Sinn Féin policies to face scrutiny in push for power
In its move towards the mainstream, Sinn Féin will find its fiscal strategies drawing deeper analysis
Sinn Féin’s Gerry Adams: his position is secure and he is likely to stay on as party leader. Photograph: Eric Luke
A decade ago, then taoiseach Bertie Ahern was asked about the likelihood of Fianna Fáil going into a coalition with Sinn Féin. Surprisingly, he did not reject the proposition out of hand. He said the party was on a journey, much like the one that saw Sinn Féin The Workers Party become Democratic Left before being subsumed into the Labour Party.
He pointed out that that change had taken 20 years and indicated it would take the same period of time for Sinn Féin.
Well, Ahern was right about the mainstreaming of provisional republicanism but wrong about the timeframe. It may only take a decade. For in 20 months’ time – and perhaps much less – Sinn Féin will emerge from a general election in a strong position and will be prepared – in theory at least – to cross the Rubicon and enter government in the South for the first time.
It’s a perilous exercise reading too much into a midterm election result but this has been anything but a run-of-the-mill election and this is not a settled or run-of-the-mill period. It’s questionable whether Sinn Féin could turn around and achieve the same in a general election. But there is no party as good at consolidation, and it will certainly not rest on its laurels.
Based on the results this weekend, the party would make gains in 15 constituencies at the very least (bringing its overall Dáil seat tally to 28 out of 158). The seats where gains could be made are Carlow-Kilkenny; Cavan-Monaghan; Cork South Central; Dublin Bay North; Dublin West; Dublin North; Dublin Mid West: Dublin South West (a second TD here); Galway West; Offaly; Limerick; Louth; Waterford; Wexford; and Wicklow.
Dedicated activists Sinn Féin, unlike other smaller parties, has a large number of people who work full time for it in one role or another (its three European candidates were already full-time employees of the party, Matt Carthy for the past 15 years).
A lot of its smartest strategists from the North (with their vast experience) are now working full time on the southern project.
The party is gradually becoming more mainstream and creating an ever greater distance from its legacy of violence and armed struggle (never denied, never apologised for, but no longer central to its core aims).
Gerry Adams’s position is secure and it would not be surprising if he stayed on as leader post the next election. The party is conscious of not leaving a power vacuum in his wake as the SDLP did with John Hume. Mary Lou McDonald is a natural successor.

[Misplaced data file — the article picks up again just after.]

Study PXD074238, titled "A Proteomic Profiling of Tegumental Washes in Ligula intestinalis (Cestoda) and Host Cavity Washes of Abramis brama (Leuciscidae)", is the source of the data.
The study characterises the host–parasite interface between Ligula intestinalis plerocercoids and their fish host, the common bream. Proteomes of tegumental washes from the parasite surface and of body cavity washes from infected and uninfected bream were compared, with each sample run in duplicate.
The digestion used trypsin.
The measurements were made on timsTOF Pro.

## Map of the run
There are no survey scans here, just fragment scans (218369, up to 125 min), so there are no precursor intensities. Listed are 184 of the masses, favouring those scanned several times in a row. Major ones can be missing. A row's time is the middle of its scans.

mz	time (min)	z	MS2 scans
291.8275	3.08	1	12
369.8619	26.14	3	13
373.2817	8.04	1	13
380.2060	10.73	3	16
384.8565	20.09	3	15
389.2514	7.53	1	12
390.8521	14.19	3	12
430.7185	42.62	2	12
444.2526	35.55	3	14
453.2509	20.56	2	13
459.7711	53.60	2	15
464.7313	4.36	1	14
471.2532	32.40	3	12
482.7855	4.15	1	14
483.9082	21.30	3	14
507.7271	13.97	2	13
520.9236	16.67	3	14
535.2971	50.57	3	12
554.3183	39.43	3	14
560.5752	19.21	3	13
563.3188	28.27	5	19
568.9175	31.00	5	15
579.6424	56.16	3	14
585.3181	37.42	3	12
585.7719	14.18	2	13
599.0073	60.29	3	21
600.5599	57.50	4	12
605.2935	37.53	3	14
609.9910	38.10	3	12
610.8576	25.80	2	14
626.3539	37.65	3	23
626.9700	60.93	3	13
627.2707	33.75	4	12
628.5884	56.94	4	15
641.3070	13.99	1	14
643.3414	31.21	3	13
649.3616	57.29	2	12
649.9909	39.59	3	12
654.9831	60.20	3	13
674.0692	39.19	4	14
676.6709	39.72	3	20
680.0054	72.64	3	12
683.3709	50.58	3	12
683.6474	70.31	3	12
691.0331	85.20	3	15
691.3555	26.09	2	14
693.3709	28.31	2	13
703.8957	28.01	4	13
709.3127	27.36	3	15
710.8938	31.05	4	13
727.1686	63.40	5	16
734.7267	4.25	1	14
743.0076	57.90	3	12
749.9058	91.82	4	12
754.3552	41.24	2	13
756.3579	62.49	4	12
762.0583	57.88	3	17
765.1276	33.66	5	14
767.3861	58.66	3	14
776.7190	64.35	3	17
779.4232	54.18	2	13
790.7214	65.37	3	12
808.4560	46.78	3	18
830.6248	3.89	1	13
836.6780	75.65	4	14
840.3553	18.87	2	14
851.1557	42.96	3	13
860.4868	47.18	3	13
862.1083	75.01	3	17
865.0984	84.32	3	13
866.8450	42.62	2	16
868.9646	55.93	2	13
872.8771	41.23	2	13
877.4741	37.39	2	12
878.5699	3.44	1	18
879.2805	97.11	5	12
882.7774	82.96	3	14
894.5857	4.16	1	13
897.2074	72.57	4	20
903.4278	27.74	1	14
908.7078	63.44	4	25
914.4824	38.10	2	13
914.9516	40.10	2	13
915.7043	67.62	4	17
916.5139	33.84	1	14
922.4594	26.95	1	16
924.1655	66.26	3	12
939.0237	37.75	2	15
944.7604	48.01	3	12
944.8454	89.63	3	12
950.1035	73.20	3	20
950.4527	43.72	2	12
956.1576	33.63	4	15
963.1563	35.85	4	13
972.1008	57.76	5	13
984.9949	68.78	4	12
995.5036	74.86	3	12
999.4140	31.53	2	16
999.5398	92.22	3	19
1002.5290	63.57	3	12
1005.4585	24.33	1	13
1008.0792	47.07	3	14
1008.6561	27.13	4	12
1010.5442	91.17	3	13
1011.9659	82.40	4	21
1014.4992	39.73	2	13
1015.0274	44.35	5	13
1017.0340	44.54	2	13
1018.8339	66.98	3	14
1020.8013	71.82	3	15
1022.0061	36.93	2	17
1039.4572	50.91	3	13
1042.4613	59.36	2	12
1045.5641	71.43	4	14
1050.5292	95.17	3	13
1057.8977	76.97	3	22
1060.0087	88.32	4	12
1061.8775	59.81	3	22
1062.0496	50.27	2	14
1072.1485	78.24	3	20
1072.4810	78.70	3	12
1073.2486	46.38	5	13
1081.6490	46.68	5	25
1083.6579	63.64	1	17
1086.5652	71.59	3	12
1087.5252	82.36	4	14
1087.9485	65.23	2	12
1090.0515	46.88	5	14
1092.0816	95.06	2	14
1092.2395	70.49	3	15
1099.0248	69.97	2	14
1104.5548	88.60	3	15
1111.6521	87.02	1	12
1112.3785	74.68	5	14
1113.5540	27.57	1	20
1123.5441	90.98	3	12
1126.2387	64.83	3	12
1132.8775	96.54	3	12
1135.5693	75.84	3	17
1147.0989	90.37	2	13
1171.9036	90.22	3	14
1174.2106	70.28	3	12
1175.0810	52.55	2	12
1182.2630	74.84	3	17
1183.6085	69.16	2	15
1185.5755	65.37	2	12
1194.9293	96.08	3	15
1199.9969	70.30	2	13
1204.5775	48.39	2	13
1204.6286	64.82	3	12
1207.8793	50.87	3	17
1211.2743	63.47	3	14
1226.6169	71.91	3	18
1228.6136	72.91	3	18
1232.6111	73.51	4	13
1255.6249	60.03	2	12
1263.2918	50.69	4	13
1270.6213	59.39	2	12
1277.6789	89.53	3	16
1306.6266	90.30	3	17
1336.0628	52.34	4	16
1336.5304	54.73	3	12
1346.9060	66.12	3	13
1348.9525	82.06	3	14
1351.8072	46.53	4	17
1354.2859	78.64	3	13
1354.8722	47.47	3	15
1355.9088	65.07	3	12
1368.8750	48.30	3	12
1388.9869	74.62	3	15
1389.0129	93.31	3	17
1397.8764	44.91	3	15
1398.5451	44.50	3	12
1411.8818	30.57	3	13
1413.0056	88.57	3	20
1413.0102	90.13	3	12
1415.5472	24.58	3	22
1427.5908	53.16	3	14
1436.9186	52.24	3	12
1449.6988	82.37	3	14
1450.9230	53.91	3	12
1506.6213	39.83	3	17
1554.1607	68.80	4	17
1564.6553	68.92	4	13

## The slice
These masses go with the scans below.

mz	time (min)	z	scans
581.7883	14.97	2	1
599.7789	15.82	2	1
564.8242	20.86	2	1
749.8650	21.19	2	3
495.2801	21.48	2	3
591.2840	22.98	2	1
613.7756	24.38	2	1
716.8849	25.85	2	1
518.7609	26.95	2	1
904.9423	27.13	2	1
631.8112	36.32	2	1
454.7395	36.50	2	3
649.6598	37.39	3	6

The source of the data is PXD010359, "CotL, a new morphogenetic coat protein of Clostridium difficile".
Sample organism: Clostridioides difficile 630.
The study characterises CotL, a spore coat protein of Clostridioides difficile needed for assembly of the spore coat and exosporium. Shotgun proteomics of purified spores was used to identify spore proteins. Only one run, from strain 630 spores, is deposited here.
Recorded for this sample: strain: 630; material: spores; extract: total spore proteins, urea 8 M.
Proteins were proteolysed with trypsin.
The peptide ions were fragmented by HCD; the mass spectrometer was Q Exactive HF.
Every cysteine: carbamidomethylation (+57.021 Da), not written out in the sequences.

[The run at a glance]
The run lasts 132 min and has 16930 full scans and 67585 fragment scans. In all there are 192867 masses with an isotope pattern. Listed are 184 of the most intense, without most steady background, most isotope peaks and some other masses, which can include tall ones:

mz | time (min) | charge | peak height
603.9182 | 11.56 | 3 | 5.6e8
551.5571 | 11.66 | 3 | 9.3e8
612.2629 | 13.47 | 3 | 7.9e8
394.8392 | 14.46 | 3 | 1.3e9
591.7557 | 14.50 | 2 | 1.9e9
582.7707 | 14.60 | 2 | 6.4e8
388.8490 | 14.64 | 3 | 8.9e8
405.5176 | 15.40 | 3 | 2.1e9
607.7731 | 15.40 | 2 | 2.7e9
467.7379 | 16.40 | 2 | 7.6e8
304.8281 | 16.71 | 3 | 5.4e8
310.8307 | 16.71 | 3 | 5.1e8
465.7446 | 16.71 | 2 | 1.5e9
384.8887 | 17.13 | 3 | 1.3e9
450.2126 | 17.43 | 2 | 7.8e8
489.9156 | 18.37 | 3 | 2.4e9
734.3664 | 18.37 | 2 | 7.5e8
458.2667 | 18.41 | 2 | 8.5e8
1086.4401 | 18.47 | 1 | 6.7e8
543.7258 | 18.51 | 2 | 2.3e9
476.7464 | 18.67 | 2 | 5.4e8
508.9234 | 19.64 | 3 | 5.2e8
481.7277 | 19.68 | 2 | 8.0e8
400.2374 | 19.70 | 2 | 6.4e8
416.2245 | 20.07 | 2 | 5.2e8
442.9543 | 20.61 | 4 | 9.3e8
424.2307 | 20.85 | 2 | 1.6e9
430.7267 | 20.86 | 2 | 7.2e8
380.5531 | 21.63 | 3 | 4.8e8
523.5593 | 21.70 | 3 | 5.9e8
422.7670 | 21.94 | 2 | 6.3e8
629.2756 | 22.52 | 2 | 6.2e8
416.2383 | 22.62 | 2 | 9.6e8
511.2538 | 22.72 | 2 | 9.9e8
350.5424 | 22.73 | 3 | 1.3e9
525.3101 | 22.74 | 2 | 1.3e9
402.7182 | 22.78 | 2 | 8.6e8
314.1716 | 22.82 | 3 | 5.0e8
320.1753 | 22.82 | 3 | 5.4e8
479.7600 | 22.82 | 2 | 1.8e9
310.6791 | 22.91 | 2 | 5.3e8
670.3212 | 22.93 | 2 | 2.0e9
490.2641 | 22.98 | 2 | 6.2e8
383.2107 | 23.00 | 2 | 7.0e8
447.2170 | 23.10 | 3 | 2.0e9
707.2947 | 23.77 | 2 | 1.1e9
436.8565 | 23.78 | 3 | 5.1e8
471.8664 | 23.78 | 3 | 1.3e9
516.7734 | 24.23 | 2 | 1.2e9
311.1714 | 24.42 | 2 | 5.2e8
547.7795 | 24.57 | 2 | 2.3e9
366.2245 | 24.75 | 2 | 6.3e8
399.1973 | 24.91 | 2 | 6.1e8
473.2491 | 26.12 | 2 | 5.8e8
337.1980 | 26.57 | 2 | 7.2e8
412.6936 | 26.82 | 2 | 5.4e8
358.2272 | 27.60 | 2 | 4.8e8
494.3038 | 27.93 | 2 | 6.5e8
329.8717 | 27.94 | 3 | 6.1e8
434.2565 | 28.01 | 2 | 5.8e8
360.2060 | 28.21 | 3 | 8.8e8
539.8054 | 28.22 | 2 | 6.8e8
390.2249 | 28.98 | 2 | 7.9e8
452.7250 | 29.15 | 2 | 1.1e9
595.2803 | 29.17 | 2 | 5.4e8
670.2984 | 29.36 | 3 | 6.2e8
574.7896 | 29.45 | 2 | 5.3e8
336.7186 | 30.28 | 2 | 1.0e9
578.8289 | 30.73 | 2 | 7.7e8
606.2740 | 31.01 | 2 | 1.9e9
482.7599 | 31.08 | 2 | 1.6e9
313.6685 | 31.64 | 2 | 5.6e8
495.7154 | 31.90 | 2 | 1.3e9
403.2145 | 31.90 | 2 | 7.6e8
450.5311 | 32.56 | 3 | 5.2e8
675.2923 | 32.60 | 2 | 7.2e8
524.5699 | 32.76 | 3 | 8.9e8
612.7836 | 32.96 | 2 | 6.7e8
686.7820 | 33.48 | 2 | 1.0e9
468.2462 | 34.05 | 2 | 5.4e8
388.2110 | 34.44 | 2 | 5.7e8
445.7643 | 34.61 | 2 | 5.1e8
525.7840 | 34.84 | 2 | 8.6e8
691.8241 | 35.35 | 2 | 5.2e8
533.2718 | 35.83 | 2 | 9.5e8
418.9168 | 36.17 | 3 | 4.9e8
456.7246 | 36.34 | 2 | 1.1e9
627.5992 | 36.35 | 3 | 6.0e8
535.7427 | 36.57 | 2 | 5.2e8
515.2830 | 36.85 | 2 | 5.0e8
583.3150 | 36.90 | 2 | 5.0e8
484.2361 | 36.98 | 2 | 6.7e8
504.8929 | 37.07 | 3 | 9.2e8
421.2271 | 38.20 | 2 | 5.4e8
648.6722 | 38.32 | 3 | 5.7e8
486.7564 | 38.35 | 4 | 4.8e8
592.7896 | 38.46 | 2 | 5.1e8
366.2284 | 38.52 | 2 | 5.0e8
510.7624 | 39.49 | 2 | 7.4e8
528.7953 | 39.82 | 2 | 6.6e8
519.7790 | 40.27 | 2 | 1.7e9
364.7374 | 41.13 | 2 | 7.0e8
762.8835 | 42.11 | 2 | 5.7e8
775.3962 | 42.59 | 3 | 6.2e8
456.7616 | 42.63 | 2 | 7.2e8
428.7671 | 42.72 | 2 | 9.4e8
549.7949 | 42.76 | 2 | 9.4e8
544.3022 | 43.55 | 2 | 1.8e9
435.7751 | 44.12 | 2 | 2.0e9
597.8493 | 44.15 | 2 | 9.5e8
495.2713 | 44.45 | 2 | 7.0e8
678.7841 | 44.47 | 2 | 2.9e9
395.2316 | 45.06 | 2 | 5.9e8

Sometimes what seems seamless can become tangled – Brian Cowen, after all, was seen as Ahern’s natural successor.
Conscious of that, you can be sure that Sinn Féin will leave nothing to chance when testing McDonald’s mettle and durability when the moment comes and the baton is passed.
Adams’s comments over the past few days suggest his party is ready for government but, at the same time, he has disclosed nothing about when Sinn Féin will jump – in 2016 or the following election.
One refrain from him of late has been his call for a realignment of the left. That’s not feasible in the short term. The only realistic coalition arrangement for Sinn Féin that might have the numbers would be with Fianna Fáil. The only other arrangement that looks viable at this juncture is the equally radical departure of a Fine Gael-Fianna Fáil grand coalition.
Policies questioned The elections have come relatively late in the five-year cycle of this Government and it will be difficult for it to repair and undo the damage that has been caused.
That said, it is certain that Sinn Féin policies and its dispensation on the big economic and political issues (aside from the national question) will come under increasing scrutiny.
The party has ridden a wave of populism since 2011, and has become the home of a growing number of voters who are anti-establishment and against the austere policies that have been prevalent since 2011.
But in the run-up to the Gilmore-for-taoiseach hyperbole in 2009 and 2010, Labour indulged in that kind of opposition without producing proper and meaningful policy positions. When hard questions started to be asked about its alternatives, its support levels began backsliding.
Similarly with Sinn Féin, it argues that all its economic policies have been costed by the Department of Finance. Which they may be, individually. But then there are measures outside its pure budgetary policies (universal free healthcare for all citizens) that come with a price tag and will need to be costed.
The party has not taken fully into account the effect one measure will have on another. Wealth tax is still on its agenda but it no longer forms part of its budgetary arithmetic. But its vows to abolish the universal social charge, water charges and the property tax will be costly, and it will have to really convince it can find comparable funding elsewhere.
Like shooting stars, smaller parties tend to shine briefly before fading. Sinn Féin looks like an exception. Indeed, it is no longer a small party. Its fortunes will wax and wane but, make no mistake about, it is here to stay.